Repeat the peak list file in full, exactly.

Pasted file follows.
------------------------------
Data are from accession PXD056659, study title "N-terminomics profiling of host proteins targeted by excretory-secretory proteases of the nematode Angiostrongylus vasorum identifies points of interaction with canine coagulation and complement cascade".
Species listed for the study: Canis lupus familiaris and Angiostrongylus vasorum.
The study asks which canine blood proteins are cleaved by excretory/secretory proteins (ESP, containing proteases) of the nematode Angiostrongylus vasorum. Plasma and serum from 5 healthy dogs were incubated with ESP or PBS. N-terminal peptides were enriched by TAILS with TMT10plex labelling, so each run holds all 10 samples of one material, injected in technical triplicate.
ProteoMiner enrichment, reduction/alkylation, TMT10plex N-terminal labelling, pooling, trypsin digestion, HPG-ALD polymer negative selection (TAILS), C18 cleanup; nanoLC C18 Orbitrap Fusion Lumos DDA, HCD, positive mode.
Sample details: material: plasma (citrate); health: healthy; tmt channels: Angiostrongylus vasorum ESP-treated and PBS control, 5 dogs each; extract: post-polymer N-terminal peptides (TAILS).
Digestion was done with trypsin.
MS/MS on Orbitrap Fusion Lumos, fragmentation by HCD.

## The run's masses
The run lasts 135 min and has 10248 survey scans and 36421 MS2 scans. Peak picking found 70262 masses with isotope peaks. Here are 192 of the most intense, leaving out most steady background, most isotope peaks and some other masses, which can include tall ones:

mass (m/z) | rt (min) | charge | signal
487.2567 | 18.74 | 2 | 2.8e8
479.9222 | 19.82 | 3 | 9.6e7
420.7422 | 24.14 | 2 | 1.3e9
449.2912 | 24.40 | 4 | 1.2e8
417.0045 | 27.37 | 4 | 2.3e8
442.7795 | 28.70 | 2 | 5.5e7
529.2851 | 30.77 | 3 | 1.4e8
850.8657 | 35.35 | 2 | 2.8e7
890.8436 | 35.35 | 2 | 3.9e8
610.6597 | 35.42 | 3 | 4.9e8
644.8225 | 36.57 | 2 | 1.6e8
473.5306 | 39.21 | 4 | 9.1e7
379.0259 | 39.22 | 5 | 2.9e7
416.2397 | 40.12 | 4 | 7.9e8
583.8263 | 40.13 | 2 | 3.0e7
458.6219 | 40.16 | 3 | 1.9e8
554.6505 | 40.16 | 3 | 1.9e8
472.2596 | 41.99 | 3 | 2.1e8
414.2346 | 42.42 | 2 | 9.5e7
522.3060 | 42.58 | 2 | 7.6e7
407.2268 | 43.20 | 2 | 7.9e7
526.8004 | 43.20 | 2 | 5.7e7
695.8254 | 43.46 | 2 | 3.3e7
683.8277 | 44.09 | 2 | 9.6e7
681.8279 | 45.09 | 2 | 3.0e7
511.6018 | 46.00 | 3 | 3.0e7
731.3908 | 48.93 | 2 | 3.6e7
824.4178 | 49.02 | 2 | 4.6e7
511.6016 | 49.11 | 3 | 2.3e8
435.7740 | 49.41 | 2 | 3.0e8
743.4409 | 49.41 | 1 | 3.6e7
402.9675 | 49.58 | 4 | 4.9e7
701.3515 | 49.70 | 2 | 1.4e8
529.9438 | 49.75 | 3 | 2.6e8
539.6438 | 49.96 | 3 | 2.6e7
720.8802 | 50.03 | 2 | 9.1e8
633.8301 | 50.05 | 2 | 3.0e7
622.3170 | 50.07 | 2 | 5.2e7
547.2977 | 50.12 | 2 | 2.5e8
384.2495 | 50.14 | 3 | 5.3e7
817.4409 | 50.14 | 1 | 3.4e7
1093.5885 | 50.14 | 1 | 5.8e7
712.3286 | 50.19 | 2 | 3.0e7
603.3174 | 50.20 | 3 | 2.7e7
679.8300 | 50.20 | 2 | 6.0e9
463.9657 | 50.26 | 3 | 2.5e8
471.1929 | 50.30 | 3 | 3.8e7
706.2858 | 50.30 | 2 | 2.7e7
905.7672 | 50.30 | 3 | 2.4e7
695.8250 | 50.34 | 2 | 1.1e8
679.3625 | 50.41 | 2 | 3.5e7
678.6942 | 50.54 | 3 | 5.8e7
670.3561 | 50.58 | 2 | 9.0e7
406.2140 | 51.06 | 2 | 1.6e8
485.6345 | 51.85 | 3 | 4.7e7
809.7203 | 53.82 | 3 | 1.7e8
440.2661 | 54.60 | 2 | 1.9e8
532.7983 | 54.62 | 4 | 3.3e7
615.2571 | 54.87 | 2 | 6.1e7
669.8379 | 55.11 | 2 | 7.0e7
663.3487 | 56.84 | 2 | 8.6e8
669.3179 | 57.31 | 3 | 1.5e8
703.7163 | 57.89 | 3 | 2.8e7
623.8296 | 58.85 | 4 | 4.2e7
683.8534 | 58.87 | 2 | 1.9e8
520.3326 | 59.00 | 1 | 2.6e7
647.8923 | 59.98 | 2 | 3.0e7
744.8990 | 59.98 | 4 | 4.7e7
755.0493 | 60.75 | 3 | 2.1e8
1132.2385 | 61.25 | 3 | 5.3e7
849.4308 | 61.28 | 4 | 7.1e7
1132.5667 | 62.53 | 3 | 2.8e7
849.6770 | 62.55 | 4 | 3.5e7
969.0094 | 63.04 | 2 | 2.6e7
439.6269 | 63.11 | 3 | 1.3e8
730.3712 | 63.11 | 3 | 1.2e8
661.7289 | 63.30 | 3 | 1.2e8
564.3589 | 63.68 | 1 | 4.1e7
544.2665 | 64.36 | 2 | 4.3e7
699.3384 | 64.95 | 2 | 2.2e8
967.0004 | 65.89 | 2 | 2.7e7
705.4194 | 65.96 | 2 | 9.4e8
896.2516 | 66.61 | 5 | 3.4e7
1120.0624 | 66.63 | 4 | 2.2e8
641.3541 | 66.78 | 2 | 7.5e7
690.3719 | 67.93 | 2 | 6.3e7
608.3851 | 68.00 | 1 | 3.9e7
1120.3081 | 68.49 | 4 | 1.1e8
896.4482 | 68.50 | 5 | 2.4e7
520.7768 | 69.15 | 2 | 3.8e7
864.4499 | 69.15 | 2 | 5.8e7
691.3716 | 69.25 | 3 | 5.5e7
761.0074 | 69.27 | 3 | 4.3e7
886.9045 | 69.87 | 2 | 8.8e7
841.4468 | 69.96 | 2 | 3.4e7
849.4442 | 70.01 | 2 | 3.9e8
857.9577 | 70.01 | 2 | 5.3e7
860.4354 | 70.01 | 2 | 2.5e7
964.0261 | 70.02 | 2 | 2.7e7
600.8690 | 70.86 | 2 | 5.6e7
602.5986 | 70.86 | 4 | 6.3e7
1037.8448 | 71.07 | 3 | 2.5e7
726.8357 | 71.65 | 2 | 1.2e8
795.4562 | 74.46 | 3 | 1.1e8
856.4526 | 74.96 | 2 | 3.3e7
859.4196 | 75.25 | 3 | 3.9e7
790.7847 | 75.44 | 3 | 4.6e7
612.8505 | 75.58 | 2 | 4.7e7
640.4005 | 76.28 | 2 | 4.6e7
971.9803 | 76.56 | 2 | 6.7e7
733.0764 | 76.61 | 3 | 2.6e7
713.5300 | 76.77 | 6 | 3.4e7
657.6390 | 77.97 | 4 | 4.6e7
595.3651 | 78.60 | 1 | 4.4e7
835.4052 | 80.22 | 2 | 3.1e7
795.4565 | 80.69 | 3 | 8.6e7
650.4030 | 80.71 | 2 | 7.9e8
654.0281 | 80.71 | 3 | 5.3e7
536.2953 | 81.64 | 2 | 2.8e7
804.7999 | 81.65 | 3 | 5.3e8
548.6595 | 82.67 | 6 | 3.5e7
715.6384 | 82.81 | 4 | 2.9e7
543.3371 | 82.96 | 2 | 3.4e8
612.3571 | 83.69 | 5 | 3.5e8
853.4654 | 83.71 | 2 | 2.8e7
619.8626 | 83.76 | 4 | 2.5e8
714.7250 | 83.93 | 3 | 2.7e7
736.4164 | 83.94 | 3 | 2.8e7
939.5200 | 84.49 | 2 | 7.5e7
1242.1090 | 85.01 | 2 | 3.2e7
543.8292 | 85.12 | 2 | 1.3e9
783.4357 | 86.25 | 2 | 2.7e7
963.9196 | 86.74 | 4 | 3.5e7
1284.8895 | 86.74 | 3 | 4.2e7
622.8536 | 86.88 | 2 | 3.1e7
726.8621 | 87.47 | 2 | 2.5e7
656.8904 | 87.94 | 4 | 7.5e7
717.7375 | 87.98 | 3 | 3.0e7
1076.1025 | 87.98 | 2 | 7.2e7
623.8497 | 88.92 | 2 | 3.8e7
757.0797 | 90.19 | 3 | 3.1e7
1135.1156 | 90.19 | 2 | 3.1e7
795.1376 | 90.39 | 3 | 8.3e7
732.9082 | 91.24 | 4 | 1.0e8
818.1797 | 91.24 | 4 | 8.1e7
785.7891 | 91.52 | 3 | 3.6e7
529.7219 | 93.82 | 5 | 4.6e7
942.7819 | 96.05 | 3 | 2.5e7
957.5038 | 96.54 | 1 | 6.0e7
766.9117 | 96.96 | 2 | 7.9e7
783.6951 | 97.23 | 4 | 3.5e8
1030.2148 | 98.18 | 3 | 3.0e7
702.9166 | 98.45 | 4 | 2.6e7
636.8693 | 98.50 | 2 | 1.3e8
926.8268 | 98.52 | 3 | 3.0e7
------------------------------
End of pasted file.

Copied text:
Data are from accession PXD056659, study title "N-terminomics profiling of host proteins targeted by excretory-secretory proteases of the nematode Angiostrongylus vasorum identifies points of interaction with canine coagulation and complement cascade".
Species listed for the study: Canis lupus familiaris and Angiostrongylus vasorum.
The study asks which canine blood proteins are cleaved by excretory/secretory proteins (ESP, containing proteases) of the nematode Angiostrongylus vasorum. Plasma and serum from 5 healthy dogs were incubated with ESP or PBS. N-terminal peptides were enriched by TAILS with TMT10plex labelling, so each run holds all 10 samples of one material, injected in technical triplicate.
ProteoMiner enrichment, reduction/alkylation, TMT10plex N-terminal labelling, pooling, trypsin digestion, HPG-ALD polymer negative selection (TAILS), C18 cleanup; nanoLC C18 Orbitrap Fusion Lumos DDA, HCD, positive mode.
Sample details: material: plasma (citrate); health: healthy; tmt channels: Angiostrongylus vasorum ESP-treated and PBS control, 5 dogs each; extract: post-polymer N-terminal peptides (TAILS).
Digestion was done with trypsin.
MS/MS on Orbitrap Fusion Lumos, fragmentation by HCD.

## The run's masses
The run lasts 135 min and has 10248 survey scans and 36421 MS2 scans. Peak picking found 70262 masses with isotope peaks. Here are 192 of the most intense, leaving out most steady background, most isotope peaks and some other masses, which can include tall ones:

mass (m/z) | rt (min) | charge | signal
487.2567 | 18.74 | 2 | 2.8e8
479.9222 | 19.82 | 3 | 9.6e7
420.7422 | 24.14 | 2 | 1.3e9
449.2912 | 24.40 | 4 | 1.2e8
417.0045 | 27.37 | 4 | 2.3e8
442.7795 | 28.70 | 2 | 5.5e7
529.2851 | 30.77 | 3 | 1.4e8
850.8657 | 35.35 | 2 | 2.8e7
890.8436 | 35.35 | 2 | 3.9e8
610.6597 | 35.42 | 3 | 4.9e8
644.8225 | 36.57 | 2 | 1.6e8
473.5306 | 39.21 | 4 | 9.1e7
379.0259 | 39.22 | 5 | 2.9e7
416.2397 | 40.12 | 4 | 7.9e8
583.8263 | 40.13 | 2 | 3.0e7
458.6219 | 40.16 | 3 | 1.9e8
554.6505 | 40.16 | 3 | 1.9e8
472.2596 | 41.99 | 3 | 2.1e8
414.2346 | 42.42 | 2 | 9.5e7
522.3060 | 42.58 | 2 | 7.6e7
407.2268 | 43.20 | 2 | 7.9e7
526.8004 | 43.20 | 2 | 5.7e7
695.8254 | 43.46 | 2 | 3.3e7
683.8277 | 44.09 | 2 | 9.6e7
681.8279 | 45.09 | 2 | 3.0e7
511.6018 | 46.00 | 3 | 3.0e7
731.3908 | 48.93 | 2 | 3.6e7
824.4178 | 49.02 | 2 | 4.6e7
511.6016 | 49.11 | 3 | 2.3e8
435.7740 | 49.41 | 2 | 3.0e8
743.4409 | 49.41 | 1 | 3.6e7
402.9675 | 49.58 | 4 | 4.9e7
701.3515 | 49.70 | 2 | 1.4e8
529.9438 | 49.75 | 3 | 2.6e8
539.6438 | 49.96 | 3 | 2.6e7
720.8802 | 50.03 | 2 | 9.1e8
633.8301 | 50.05 | 2 | 3.0e7
622.3170 | 50.07 | 2 | 5.2e7
547.2977 | 50.12 | 2 | 2.5e8
384.2495 | 50.14 | 3 | 5.3e7
817.4409 | 50.14 | 1 | 3.4e7
1093.5885 | 50.14 | 1 | 5.8e7
712.3286 | 50.19 | 2 | 3.0e7
603.3174 | 50.20 | 3 | 2.7e7
679.8300 | 50.20 | 2 | 6.0e9
463.9657 | 50.26 | 3 | 2.5e8
471.1929 | 50.30 | 3 | 3.8e7
706.2858 | 50.30 | 2 | 2.7e7
905.7672 | 50.30 | 3 | 2.4e7
695.8250 | 50.34 | 2 | 1.1e8
679.3625 | 50.41 | 2 | 3.5e7
678.6942 | 50.54 | 3 | 5.8e7
670.3561 | 50.58 | 2 | 9.0e7
406.2140 | 51.06 | 2 | 1.6e8
485.6345 | 51.85 | 3 | 4.7e7
809.7203 | 53.82 | 3 | 1.7e8
440.2661 | 54.60 | 2 | 1.9e8
532.7983 | 54.62 | 4 | 3.3e7
615.2571 | 54.87 | 2 | 6.1e7
669.8379 | 55.11 | 2 | 7.0e7
663.3487 | 56.84 | 2 | 8.6e8
669.3179 | 57.31 | 3 | 1.5e8
703.7163 | 57.89 | 3 | 2.8e7
623.8296 | 58.85 | 4 | 4.2e7
683.8534 | 58.87 | 2 | 1.9e8
520.3326 | 59.00 | 1 | 2.6e7
647.8923 | 59.98 | 2 | 3.0e7
744.8990 | 59.98 | 4 | 4.7e7
755.0493 | 60.75 | 3 | 2.1e8
1132.2385 | 61.25 | 3 | 5.3e7
849.4308 | 61.28 | 4 | 7.1e7
1132.5667 | 62.53 | 3 | 2.8e7
849.6770 | 62.55 | 4 | 3.5e7
969.0094 | 63.04 | 2 | 2.6e7
439.6269 | 63.11 | 3 | 1.3e8
730.3712 | 63.11 | 3 | 1.2e8
661.7289 | 63.30 | 3 | 1.2e8
564.3589 | 63.68 | 1 | 4.1e7
544.2665 | 64.36 | 2 | 4.3e7
699.3384 | 64.95 | 2 | 2.2e8
967.0004 | 65.89 | 2 | 2.7e7
705.4194 | 65.96 | 2 | 9.4e8
896.2516 | 66.61 | 5 | 3.4e7
1120.0624 | 66.63 | 4 | 2.2e8
641.3541 | 66.78 | 2 | 7.5e7
690.3719 | 67.93 | 2 | 6.3e7
608.3851 | 68.00 | 1 | 3.9e7
1120.3081 | 68.49 | 4 | 1.1e8
896.4482 | 68.50 | 5 | 2.4e7
520.7768 | 69.15 | 2 | 3.8e7
864.4499 | 69.15 | 2 | 5.8e7
691.3716 | 69.25 | 3 | 5.5e7
761.0074 | 69.27 | 3 | 4.3e7
886.9045 | 69.87 | 2 | 8.8e7
841.4468 | 69.96 | 2 | 3.4e7
849.4442 | 70.01 | 2 | 3.9e8
857.9577 | 70.01 | 2 | 5.3e7
860.4354 | 70.01 | 2 | 2.5e7
964.0261 | 70.02 | 2 | 2.7e7
600.8690 | 70.86 | 2 | 5.6e7
602.5986 | 70.86 | 4 | 6.3e7
1037.8448 | 71.07 | 3 | 2.5e7
726.8357 | 71.65 | 2 | 1.2e8
795.4562 | 74.46 | 3 | 1.1e8
856.4526 | 74.96 | 2 | 3.3e7
859.4196 | 75.25 | 3 | 3.9e7
790.7847 | 75.44 | 3 | 4.6e7
612.8505 | 75.58 | 2 | 4.7e7
640.4005 | 76.28 | 2 | 4.6e7
971.9803 | 76.56 | 2 | 6.7e7
733.0764 | 76.61 | 3 | 2.6e7
713.5300 | 76.77 | 6 | 3.4e7
657.6390 | 77.97 | 4 | 4.6e7
595.3651 | 78.60 | 1 | 4.4e7
835.4052 | 80.22 | 2 | 3.1e7
795.4565 | 80.69 | 3 | 8.6e7
650.4030 | 80.71 | 2 | 7.9e8
654.0281 | 80.71 | 3 | 5.3e7
536.2953 | 81.64 | 2 | 2.8e7
804.7999 | 81.65 | 3 | 5.3e8
548.6595 | 82.67 | 6 | 3.5e7
715.6384 | 82.81 | 4 | 2.9e7
543.3371 | 82.96 | 2 | 3.4e8
612.3571 | 83.69 | 5 | 3.5e8
853.4654 | 83.71 | 2 | 2.8e7
619.8626 | 83.76 | 4 | 2.5e8
714.7250 | 83.93 | 3 | 2.7e7
736.4164 | 83.94 | 3 | 2.8e7
939.5200 | 84.49 | 2 | 7.5e7
1242.1090 | 85.01 | 2 | 3.2e7
543.8292 | 85.12 | 2 | 1.3e9
783.4357 | 86.25 | 2 | 2.7e7
963.9196 | 86.74 | 4 | 3.5e7
1284.8895 | 86.74 | 3 | 4.2e7
622.8536 | 86.88 | 2 | 3.1e7
726.8621 | 87.47 | 2 | 2.5e7
656.8904 | 87.94 | 4 | 7.5e7
717.7375 | 87.98 | 3 | 3.0e7
1076.1025 | 87.98 | 2 | 7.2e7
623.8497 | 88.92 | 2 | 3.8e7
757.0797 | 90.19 | 3 | 3.1e7
1135.1156 | 90.19 | 2 | 3.1e7
795.1376 | 90.39 | 3 | 8.3e7
732.9082 | 91.24 | 4 | 1.0e8
818.1797 | 91.24 | 4 | 8.1e7
785.7891 | 91.52 | 3 | 3.6e7
529.7219 | 93.82 | 5 | 4.6e7
942.7819 | 96.05 | 3 | 2.5e7
957.5038 | 96.54 | 1 | 6.0e7
766.9117 | 96.96 | 2 | 7.9e7
783.6951 | 97.23 | 4 | 3.5e8
1030.2148 | 98.18 | 3 | 3.0e7
702.9166 | 98.45 | 4 | 2.6e7
636.8693 | 98.50 | 2 | 1.3e8
926.8268 | 98.52 | 3 | 3.0e7